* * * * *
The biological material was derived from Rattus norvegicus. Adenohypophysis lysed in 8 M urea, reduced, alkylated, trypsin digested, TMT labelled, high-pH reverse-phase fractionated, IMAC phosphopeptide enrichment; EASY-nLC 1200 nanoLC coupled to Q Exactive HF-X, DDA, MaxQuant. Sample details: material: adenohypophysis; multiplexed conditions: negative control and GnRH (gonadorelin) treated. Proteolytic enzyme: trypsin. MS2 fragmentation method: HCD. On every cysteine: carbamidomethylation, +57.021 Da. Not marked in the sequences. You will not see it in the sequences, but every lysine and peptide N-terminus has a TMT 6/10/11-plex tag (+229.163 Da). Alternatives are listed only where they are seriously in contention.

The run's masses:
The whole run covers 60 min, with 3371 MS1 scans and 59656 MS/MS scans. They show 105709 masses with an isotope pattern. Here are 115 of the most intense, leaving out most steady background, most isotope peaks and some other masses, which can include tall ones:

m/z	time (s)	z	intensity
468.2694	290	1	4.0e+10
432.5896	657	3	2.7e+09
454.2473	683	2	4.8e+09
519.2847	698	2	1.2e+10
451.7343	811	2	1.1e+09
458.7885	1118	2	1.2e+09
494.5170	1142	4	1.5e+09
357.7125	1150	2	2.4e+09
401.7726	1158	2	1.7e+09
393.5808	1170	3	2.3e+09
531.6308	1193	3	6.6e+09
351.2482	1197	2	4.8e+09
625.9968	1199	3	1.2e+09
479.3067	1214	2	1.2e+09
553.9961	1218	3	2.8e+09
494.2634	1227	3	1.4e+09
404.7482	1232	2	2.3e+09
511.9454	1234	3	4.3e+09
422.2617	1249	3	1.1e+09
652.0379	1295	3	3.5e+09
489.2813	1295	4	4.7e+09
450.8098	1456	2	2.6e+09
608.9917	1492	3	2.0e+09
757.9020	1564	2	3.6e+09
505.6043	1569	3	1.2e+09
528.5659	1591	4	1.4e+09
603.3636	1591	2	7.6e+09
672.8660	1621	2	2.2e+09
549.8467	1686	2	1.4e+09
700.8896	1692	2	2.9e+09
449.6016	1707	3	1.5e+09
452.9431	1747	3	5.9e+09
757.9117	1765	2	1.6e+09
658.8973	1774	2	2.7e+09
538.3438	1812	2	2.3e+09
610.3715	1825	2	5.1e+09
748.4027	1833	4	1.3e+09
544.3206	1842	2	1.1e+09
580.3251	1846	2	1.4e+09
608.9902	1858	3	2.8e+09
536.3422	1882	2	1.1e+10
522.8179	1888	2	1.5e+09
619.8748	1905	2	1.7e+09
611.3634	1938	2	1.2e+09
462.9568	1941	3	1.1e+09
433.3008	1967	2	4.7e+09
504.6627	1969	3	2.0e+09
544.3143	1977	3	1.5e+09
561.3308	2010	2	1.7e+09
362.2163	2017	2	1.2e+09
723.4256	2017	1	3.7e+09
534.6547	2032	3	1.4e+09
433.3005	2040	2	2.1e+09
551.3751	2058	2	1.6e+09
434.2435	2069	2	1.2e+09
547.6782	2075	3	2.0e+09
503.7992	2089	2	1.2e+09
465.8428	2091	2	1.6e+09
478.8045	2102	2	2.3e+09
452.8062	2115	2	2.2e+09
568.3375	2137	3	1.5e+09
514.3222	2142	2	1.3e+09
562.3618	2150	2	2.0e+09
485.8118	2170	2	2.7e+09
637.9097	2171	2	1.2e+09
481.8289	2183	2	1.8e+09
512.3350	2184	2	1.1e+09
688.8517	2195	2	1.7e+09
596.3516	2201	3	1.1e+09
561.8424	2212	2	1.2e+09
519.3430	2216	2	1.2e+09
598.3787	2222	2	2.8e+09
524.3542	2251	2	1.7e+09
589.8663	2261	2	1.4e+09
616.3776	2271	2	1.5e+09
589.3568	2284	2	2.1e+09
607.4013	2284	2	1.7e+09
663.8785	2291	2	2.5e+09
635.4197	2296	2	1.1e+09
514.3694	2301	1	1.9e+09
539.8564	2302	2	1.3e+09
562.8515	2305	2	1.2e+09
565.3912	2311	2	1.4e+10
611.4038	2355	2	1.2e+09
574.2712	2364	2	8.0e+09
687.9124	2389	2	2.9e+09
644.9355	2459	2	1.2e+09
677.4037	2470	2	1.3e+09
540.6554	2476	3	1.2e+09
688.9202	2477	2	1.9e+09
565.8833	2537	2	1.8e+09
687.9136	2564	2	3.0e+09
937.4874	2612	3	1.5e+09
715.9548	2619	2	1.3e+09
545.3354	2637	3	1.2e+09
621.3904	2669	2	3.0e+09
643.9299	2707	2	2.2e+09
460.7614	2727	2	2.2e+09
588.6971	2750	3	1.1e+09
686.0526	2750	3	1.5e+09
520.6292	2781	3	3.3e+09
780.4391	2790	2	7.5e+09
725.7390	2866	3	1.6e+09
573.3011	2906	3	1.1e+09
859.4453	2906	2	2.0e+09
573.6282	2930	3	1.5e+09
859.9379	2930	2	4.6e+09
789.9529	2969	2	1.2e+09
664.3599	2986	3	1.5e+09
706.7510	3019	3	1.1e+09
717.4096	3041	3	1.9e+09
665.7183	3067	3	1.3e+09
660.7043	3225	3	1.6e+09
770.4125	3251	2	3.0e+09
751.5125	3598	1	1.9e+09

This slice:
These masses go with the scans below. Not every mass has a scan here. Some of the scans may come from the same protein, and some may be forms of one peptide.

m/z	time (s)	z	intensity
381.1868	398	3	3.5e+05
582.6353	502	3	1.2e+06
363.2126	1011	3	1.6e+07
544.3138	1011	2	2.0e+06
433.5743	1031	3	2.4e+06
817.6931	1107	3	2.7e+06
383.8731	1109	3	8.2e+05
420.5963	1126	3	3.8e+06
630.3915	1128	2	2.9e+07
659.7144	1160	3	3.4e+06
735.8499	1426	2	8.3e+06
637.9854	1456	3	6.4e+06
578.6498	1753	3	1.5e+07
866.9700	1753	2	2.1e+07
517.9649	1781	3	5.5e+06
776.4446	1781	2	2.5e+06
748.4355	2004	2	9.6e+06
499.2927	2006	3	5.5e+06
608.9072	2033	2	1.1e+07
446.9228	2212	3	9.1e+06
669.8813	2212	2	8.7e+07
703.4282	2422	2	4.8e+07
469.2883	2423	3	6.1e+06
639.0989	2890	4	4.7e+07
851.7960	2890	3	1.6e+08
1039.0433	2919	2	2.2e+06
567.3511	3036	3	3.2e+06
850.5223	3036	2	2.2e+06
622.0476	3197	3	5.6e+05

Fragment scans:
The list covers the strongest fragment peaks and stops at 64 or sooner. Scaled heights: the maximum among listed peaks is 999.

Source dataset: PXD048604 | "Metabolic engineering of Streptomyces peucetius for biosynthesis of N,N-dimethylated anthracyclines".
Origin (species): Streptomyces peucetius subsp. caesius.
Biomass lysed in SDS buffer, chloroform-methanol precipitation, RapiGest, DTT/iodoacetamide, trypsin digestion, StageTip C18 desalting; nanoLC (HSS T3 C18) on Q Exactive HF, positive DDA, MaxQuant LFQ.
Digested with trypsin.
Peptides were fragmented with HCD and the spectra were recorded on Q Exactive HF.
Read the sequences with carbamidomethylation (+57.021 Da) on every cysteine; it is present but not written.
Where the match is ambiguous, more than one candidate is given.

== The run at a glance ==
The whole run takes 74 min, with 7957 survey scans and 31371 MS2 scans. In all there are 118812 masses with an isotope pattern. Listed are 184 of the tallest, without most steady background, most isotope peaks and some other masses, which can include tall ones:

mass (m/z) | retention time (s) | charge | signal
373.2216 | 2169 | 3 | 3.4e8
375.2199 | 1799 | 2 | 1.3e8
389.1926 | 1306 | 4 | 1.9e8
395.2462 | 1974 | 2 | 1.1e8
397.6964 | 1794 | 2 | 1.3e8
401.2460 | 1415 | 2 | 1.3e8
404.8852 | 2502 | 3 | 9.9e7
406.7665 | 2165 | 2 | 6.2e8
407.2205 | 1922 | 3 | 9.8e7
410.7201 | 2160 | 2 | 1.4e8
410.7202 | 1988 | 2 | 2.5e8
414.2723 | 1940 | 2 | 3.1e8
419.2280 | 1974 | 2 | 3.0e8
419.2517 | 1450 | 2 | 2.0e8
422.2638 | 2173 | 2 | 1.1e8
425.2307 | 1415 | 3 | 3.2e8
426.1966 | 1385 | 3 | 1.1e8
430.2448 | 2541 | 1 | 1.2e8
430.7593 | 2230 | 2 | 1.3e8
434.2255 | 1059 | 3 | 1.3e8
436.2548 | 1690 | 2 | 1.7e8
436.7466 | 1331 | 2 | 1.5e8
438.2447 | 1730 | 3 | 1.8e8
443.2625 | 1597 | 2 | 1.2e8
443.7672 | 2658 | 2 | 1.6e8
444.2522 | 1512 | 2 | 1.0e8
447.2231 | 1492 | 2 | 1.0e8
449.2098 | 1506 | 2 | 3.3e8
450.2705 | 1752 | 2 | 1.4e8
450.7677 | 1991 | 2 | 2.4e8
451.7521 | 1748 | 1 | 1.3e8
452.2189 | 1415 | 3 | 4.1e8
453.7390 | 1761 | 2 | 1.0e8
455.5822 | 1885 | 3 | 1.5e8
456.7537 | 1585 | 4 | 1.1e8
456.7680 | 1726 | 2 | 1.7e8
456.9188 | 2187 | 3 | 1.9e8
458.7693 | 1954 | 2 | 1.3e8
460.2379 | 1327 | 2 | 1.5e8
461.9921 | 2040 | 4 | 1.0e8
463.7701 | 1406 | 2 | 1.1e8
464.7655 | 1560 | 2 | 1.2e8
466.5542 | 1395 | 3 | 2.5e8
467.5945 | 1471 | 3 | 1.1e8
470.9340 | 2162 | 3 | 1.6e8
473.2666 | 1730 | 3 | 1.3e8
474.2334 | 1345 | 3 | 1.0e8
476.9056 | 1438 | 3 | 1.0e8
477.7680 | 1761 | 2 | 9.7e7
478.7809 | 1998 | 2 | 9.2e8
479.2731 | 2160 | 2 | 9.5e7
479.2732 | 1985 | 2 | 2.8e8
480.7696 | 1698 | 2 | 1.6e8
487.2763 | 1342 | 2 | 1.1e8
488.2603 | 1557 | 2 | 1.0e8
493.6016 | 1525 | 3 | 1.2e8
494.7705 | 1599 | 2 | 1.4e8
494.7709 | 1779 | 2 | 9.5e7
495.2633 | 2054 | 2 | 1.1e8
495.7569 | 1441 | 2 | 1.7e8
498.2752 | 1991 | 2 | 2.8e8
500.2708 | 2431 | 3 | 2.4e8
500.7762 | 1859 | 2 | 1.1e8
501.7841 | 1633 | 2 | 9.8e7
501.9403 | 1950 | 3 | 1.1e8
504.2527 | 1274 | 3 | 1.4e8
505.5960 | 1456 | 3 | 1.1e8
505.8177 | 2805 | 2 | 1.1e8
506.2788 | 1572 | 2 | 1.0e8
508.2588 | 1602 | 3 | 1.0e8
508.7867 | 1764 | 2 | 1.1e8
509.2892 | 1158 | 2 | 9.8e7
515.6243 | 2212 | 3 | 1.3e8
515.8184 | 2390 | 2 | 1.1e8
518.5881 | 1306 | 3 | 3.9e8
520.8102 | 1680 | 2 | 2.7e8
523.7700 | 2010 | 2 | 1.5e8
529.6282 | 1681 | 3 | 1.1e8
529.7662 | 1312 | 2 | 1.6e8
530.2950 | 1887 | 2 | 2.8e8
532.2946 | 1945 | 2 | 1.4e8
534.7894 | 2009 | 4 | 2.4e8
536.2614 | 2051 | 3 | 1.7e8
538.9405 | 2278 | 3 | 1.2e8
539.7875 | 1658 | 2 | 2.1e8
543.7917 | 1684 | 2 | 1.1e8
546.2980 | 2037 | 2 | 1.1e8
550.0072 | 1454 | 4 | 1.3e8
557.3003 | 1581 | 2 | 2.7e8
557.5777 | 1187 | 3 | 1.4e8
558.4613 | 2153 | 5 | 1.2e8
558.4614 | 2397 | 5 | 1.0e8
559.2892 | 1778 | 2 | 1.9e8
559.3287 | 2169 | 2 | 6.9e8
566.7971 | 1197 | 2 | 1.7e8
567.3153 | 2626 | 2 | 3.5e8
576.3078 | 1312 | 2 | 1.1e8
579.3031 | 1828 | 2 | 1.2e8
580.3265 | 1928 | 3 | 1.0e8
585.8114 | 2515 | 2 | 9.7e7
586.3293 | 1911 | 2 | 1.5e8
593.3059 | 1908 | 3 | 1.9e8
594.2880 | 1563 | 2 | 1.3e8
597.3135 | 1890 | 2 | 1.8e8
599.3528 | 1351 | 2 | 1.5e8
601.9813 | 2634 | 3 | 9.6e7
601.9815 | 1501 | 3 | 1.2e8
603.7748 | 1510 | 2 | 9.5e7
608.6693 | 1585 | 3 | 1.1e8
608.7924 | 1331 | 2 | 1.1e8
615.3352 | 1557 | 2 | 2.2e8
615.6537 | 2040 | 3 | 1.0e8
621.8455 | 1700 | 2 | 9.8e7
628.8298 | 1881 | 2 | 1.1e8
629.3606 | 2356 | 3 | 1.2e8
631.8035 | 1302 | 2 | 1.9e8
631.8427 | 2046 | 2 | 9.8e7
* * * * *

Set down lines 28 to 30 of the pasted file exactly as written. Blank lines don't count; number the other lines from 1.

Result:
757.9020	1564	2	3.6e+09
505.6043	1569	3	1.2e+09
528.5659	1591	4	1.4e+09